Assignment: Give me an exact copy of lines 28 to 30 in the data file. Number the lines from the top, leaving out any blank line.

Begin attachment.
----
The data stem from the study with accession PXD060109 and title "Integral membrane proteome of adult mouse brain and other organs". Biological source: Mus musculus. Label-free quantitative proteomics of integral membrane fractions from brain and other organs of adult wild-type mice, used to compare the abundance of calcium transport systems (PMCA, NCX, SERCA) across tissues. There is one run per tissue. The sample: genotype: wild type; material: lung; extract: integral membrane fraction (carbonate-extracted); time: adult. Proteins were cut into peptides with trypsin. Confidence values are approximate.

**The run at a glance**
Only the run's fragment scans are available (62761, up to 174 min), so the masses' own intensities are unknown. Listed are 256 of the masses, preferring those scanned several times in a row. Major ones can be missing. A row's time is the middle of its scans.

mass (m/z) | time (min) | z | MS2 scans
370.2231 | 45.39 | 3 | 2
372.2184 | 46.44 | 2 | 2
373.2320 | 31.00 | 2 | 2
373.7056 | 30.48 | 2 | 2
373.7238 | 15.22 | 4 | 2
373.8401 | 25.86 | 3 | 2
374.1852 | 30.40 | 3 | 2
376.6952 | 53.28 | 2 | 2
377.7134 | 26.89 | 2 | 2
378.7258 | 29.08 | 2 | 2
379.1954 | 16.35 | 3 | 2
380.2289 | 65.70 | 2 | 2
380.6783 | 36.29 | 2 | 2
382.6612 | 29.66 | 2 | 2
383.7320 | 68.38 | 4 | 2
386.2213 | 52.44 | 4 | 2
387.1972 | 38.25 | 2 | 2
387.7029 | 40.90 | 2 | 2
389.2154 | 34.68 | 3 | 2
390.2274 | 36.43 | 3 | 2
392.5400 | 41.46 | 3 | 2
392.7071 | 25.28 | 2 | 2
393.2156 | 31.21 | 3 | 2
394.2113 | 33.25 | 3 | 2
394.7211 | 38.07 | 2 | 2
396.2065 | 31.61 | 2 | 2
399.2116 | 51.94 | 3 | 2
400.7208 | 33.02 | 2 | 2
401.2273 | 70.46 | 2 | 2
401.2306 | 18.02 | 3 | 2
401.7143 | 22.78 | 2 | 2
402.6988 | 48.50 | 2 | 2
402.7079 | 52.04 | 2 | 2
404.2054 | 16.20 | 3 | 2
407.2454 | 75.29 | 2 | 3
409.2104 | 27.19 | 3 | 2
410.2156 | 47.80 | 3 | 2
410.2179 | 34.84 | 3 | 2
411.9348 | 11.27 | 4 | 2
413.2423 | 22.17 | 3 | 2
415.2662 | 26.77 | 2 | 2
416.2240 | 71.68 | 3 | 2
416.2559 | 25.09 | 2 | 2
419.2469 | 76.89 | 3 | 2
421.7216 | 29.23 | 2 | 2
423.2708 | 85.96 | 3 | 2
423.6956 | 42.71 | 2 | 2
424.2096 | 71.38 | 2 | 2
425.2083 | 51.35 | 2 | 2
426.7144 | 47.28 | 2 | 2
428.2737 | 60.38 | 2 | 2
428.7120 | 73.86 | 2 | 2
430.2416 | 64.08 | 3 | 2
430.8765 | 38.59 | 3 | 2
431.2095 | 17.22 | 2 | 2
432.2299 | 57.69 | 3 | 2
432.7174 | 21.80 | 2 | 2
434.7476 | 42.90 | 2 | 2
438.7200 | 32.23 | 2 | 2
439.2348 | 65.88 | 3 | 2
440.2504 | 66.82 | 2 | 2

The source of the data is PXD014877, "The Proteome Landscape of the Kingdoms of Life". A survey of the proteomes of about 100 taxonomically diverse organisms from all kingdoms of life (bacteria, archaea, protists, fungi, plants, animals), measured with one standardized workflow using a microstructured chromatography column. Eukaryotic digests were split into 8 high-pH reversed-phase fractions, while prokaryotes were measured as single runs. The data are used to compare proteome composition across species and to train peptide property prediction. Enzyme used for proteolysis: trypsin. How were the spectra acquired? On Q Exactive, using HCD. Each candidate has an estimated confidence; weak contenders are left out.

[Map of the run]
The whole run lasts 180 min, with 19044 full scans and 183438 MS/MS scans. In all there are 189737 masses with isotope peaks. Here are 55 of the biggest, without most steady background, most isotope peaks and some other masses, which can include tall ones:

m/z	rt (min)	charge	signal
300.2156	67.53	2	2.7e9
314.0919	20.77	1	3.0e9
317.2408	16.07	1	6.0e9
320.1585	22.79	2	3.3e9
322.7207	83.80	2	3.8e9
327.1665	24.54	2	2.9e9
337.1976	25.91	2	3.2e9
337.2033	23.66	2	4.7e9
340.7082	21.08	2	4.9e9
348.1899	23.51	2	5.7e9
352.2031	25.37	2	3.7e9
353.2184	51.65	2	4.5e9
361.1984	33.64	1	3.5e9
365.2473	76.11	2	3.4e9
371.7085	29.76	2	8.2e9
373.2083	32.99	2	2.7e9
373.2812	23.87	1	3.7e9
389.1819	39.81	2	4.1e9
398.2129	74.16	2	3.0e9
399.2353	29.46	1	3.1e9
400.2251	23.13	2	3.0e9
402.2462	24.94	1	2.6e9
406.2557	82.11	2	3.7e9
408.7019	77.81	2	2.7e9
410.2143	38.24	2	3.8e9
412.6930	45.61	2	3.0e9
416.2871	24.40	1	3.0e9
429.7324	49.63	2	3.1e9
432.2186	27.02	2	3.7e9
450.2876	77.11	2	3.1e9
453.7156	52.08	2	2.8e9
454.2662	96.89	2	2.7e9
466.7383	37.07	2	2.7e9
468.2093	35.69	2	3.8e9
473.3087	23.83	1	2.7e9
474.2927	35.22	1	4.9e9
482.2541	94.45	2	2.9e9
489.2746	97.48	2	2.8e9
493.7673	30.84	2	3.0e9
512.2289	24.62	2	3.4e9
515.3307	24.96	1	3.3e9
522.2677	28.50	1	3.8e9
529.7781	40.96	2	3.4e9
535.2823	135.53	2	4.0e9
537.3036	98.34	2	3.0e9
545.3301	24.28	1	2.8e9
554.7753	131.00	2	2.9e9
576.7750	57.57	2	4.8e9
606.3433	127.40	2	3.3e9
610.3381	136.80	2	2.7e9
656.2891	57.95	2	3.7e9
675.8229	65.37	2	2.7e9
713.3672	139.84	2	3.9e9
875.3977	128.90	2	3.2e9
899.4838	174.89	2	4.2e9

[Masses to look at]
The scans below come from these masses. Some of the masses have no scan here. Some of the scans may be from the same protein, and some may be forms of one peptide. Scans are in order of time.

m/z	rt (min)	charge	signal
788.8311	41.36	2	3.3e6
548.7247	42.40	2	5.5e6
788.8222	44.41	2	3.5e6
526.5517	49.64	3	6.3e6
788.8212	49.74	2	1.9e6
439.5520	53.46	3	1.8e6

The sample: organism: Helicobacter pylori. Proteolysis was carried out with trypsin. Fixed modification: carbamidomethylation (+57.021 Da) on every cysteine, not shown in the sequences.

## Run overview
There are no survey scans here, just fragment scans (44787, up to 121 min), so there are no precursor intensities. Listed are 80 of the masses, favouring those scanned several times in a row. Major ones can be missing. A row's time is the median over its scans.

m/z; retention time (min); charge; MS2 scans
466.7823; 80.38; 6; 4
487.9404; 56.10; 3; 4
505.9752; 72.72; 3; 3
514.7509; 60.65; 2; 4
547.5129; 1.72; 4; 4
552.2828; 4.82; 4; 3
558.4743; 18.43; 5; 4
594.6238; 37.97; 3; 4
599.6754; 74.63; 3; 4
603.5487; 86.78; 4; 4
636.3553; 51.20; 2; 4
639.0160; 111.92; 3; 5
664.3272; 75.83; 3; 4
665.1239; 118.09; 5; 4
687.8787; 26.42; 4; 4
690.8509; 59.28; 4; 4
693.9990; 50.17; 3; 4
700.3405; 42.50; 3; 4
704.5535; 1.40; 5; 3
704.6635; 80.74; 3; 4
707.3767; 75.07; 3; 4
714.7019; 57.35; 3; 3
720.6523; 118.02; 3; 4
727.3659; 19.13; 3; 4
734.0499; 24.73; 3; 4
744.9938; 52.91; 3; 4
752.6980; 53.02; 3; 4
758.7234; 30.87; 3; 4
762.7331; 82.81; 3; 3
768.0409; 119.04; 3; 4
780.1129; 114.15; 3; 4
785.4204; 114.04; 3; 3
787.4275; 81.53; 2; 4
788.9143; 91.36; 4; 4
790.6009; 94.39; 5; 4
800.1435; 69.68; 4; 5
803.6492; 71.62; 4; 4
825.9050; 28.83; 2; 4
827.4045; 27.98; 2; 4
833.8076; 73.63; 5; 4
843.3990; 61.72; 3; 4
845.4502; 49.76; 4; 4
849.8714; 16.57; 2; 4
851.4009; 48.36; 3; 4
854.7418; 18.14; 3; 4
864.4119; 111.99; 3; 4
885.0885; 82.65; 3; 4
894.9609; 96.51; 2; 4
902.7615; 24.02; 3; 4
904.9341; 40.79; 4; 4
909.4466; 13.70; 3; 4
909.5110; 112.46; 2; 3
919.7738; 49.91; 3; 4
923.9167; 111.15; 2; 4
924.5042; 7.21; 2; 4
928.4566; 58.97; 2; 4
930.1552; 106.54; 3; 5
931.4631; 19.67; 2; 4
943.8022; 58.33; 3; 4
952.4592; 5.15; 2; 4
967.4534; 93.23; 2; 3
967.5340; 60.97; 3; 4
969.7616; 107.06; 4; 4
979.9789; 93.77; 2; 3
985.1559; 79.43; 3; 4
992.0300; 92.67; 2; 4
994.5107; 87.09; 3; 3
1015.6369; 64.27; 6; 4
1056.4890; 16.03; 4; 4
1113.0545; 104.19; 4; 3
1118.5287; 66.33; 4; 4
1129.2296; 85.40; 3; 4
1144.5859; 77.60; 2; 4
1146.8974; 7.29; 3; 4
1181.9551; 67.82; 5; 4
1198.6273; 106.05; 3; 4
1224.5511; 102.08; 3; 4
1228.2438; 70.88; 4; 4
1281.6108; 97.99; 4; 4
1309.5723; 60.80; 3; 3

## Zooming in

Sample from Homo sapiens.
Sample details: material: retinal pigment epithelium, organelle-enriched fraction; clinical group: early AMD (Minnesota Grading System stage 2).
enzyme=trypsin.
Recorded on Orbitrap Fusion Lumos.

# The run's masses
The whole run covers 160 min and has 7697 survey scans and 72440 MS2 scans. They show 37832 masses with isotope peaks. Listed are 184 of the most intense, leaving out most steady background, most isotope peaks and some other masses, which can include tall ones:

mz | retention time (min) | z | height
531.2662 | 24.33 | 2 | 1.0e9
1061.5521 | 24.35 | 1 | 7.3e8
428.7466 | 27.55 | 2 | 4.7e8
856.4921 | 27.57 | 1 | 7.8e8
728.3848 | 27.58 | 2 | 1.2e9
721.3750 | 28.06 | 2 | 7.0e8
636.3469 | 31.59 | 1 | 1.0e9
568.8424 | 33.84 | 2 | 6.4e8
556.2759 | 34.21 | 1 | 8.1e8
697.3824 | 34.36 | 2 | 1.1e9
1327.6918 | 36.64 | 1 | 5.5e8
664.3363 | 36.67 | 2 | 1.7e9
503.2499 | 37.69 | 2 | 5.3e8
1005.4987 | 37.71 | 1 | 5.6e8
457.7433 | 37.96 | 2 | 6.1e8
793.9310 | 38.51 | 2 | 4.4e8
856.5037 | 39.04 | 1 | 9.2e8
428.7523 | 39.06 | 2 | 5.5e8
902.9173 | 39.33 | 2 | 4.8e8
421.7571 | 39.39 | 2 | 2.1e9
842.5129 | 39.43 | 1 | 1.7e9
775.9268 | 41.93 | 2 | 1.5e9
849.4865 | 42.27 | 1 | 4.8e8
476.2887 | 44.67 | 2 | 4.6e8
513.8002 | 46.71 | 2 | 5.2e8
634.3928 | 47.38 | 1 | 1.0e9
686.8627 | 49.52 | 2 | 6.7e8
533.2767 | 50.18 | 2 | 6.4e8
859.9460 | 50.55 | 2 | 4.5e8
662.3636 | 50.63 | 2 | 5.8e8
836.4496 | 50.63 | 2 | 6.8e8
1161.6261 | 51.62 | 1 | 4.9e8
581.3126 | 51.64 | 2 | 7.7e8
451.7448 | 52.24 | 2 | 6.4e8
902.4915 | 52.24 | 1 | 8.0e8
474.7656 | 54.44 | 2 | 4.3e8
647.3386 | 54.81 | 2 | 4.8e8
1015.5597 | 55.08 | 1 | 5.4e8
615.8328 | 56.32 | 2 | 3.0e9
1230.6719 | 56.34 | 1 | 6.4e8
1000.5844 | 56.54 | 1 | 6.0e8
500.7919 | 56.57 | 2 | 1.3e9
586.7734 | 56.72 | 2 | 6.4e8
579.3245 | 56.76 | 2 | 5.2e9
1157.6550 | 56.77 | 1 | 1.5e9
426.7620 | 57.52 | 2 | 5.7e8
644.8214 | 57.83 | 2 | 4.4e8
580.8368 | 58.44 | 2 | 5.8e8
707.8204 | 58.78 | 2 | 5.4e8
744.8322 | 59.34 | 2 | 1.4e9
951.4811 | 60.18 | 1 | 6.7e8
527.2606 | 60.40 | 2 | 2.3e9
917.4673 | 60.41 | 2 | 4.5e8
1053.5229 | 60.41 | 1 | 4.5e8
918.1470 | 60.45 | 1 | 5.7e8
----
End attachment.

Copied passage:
394.2113 | 33.25 | 3 | 2
394.7211 | 38.07 | 2 | 2
396.2065 | 31.61 | 2 | 2